“…and as a network administrator, that just was a completely untenable position.”
Ladar Levison, the founder of encrypted email service Lavabit, abruptly shut down the service in August after pressure from the government to hand over user information. Levison said at the time that the move was necessary in order to avoid becoming “complicit in crimes against the American people.”
Levison had been unable to comment much about the situation because he was legally prohibited from doing so. Since then, more has been made public in recent weeks after some of the documents in the case have been unsealed. Those alone revealed the lengths to which Levison went to try and get around the government’s demands, including fighting them with an ultra-tiny font (as The Verge put it).
In a previous interview, Levison briefly elaborated that he had in the past complied with warrants on routine law enforcement requests. But the circumstances surrounding the incident that finally prompted him to make the drastic decision to shut down his service were different.
In this recent interview with CNET, Levison discussed exactly why he felt he had no choice other than to shut down the encrypted email service.
When I finally lost my fight in court and I had to turn over the keys, I had decided long before that if that ever happened and I wasn’t able to tell people that it was happening, and as a result build the public’s support I needed to change the law, then the only ethical choice for me was to shut down. So the decision had already been made and it was just simply the act of turning over the keys that prompted me to take those steps and finally shut down the service.
The interviewer, Declan McCullagh, asks for clarification: “When you say keys, do you mean the master encryption keys, the SSL keys for web traffic?”
Levison’s response is quite revealing.
I mean the private keys that were used for SSL. Because when I turned those over, I was effectively turning over control of my network to the federal government. They could see everything coming in and out of my network and they could read the plain text. They could see passwords, they could see email content, they could intercept credit card transactions, everything that was at all sensitive. And I had effectively lost the ability to control my own network, and as a network administrator, that just was a completely untenable position.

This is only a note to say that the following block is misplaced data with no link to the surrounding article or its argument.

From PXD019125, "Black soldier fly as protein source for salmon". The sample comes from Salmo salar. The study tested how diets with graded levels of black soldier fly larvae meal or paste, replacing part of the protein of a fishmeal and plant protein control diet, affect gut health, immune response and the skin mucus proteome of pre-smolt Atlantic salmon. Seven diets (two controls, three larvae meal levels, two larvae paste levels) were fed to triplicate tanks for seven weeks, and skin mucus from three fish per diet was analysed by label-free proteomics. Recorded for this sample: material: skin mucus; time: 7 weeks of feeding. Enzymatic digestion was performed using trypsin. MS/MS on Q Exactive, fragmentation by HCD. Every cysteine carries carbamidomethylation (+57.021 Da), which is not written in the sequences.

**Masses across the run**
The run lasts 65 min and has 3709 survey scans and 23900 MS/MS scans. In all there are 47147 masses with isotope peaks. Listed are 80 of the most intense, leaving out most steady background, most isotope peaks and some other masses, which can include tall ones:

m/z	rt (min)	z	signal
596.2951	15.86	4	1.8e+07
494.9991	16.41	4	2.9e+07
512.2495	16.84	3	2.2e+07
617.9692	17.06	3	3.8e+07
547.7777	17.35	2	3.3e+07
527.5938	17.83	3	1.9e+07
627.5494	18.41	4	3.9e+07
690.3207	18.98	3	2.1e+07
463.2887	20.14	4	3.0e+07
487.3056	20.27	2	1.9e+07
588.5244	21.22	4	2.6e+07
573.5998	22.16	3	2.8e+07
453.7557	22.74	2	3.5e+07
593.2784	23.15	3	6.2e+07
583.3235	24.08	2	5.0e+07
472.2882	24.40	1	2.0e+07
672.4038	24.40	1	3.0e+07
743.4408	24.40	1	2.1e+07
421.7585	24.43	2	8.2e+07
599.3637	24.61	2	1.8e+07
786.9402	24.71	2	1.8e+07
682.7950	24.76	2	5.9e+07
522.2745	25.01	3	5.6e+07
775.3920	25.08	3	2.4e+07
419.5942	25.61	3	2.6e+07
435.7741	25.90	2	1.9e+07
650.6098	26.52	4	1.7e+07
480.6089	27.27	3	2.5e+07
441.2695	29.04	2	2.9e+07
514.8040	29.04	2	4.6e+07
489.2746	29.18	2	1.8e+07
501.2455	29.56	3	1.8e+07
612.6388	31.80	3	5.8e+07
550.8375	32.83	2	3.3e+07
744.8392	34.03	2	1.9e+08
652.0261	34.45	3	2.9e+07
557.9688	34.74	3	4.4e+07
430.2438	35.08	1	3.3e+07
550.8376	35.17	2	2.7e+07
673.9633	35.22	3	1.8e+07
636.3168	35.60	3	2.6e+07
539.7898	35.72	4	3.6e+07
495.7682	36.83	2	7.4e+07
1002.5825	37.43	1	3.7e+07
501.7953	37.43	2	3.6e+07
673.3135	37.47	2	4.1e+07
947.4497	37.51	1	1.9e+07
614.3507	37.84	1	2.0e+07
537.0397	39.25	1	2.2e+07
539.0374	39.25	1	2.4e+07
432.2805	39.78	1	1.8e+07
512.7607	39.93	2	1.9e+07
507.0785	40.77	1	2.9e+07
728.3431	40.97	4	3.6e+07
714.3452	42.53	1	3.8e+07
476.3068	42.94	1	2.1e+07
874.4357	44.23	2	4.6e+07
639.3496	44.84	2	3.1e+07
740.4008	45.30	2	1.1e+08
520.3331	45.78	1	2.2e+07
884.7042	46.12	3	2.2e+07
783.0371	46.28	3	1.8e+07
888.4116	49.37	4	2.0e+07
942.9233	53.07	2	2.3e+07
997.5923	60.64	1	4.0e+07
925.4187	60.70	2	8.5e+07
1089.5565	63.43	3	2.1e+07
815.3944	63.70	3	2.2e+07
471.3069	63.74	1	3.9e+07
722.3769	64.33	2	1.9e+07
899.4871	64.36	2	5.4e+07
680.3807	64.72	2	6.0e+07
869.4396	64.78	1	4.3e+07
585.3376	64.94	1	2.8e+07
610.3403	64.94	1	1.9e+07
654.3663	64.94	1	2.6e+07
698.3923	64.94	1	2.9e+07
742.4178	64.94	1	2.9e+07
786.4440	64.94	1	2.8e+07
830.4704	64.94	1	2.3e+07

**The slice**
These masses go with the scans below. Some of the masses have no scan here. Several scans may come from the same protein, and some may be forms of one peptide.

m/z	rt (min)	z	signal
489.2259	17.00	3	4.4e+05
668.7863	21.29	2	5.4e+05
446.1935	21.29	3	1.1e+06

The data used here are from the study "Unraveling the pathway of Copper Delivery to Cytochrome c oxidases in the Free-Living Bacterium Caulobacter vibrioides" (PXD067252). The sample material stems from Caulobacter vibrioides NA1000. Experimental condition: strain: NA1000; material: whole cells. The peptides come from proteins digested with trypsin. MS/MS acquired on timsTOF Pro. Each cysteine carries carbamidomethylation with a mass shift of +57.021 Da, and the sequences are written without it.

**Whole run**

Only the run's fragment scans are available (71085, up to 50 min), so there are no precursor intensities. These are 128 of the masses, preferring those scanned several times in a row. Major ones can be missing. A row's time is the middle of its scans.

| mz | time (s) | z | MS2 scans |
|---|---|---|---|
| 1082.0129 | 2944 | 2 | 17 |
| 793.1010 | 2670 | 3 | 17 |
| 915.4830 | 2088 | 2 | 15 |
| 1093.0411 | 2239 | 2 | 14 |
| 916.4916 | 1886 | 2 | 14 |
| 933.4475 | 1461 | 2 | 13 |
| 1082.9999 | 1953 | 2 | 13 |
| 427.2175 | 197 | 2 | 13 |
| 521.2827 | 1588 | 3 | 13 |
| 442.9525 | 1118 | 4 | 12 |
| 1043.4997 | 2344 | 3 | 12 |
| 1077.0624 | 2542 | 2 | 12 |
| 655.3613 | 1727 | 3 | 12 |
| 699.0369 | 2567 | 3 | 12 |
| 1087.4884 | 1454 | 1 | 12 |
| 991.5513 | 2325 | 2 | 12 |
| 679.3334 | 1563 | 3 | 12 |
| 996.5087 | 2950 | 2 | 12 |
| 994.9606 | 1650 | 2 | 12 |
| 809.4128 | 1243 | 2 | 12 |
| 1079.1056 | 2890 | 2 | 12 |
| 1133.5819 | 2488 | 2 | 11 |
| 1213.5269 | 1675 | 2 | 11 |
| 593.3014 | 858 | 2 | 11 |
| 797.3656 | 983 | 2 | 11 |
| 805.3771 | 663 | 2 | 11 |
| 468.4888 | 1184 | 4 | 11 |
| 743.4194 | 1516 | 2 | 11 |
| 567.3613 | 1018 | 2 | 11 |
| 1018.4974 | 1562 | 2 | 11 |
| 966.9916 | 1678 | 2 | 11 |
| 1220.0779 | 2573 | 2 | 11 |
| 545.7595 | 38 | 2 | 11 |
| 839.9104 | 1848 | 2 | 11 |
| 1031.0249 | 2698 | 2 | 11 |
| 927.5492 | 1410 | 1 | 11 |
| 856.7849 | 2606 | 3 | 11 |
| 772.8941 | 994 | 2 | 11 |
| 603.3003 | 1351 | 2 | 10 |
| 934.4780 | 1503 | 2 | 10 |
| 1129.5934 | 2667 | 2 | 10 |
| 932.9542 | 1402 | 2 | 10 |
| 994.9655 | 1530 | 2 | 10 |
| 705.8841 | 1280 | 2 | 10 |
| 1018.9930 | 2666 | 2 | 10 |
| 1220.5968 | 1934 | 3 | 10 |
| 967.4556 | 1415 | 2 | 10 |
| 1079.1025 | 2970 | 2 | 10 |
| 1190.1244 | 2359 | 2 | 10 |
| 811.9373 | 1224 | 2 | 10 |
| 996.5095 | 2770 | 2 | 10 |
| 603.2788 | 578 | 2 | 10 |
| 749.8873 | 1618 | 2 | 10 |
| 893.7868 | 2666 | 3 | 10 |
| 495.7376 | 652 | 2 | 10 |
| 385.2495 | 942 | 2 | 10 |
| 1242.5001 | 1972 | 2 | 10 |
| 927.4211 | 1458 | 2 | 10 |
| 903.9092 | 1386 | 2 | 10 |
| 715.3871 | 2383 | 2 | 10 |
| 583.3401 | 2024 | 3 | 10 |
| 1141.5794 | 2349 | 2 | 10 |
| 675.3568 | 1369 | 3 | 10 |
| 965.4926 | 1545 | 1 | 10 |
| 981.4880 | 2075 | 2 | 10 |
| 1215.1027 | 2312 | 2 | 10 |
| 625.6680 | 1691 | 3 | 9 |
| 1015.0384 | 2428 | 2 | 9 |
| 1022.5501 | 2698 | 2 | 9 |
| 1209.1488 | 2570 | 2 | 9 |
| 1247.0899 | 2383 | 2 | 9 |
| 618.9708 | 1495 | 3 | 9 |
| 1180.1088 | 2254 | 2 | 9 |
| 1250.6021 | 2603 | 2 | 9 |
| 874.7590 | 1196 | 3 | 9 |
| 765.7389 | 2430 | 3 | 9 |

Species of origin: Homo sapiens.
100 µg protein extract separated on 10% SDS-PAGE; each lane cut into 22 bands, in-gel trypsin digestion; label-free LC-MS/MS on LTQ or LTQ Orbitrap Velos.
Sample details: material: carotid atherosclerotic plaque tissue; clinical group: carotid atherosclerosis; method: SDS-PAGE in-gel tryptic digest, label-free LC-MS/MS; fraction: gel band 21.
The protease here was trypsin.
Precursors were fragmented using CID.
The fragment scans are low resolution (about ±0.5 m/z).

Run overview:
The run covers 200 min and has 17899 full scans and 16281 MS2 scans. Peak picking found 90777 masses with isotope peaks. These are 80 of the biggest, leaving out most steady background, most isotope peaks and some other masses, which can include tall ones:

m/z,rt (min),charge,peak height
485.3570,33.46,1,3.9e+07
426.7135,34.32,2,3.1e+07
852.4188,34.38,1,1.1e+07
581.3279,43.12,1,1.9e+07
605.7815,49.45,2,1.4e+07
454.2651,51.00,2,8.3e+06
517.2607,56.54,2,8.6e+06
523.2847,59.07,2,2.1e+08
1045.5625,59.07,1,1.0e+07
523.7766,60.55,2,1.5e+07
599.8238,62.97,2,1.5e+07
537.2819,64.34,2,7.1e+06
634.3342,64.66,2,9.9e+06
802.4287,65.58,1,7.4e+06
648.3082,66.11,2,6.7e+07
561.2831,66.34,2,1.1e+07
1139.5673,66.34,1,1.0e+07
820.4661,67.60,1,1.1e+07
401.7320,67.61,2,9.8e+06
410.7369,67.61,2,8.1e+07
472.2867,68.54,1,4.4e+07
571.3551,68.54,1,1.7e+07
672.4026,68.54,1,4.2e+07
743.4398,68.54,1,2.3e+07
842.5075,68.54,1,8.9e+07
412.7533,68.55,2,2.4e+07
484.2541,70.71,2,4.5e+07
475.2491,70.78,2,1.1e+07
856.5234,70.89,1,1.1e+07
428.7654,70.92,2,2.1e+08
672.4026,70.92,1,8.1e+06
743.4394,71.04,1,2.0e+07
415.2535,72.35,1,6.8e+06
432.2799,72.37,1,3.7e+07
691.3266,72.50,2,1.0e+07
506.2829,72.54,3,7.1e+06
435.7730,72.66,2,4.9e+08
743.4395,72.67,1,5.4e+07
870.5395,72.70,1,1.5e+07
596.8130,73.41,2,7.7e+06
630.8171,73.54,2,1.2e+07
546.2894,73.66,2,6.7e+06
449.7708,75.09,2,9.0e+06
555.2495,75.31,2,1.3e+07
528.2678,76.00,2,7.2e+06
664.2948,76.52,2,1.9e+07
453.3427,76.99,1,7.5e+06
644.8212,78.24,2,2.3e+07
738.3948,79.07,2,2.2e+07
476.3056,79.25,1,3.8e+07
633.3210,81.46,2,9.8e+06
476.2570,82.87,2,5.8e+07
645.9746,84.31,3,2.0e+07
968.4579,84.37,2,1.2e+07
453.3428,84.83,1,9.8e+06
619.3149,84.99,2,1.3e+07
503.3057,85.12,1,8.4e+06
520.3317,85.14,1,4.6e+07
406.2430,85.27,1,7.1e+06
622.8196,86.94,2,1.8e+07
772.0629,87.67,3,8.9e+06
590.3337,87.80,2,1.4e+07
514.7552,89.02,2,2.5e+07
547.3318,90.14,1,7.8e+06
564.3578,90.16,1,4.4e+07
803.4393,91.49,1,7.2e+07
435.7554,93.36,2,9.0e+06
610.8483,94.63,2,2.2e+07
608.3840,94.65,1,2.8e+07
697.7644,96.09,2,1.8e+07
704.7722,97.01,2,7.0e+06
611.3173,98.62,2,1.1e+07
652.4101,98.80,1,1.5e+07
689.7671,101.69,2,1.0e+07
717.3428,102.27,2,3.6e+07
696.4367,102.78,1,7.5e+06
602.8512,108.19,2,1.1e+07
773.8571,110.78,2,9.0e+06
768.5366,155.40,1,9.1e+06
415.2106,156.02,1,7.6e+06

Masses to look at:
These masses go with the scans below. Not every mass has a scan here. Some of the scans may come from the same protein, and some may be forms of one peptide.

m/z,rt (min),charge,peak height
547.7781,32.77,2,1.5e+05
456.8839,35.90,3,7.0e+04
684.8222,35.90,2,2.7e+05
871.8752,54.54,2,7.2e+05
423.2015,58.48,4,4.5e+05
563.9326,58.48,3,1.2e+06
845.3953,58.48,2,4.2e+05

Last week, the ACLU said in court filings that the US government’s demand had “fatally undermined” Lavabit, reported The Guardian.
The ACLU has filed a “friend of the court” briefing in defence of Lavabit and its founder, Ladar Levison, who faces contempt of court charges after his decision to close down his service rather than co-operate with US authorities.
ACLU lawyer Catherine Crump said the government’s “unreasonably burdensome” demands “fundamentally destroyed the company as a whole”.
“Lavabit’s business was predicated on offering a secure email service, and no company could possible tell its clients that it offers a secure service if its keys have been handed over to the government,” Crump said.
We might expect to see more in the future though, after this recent announcement of The Dark Mail Alliance – founded by Silent Circle & Lavabit.
Watch the full interview with Levison from CNET.DONATE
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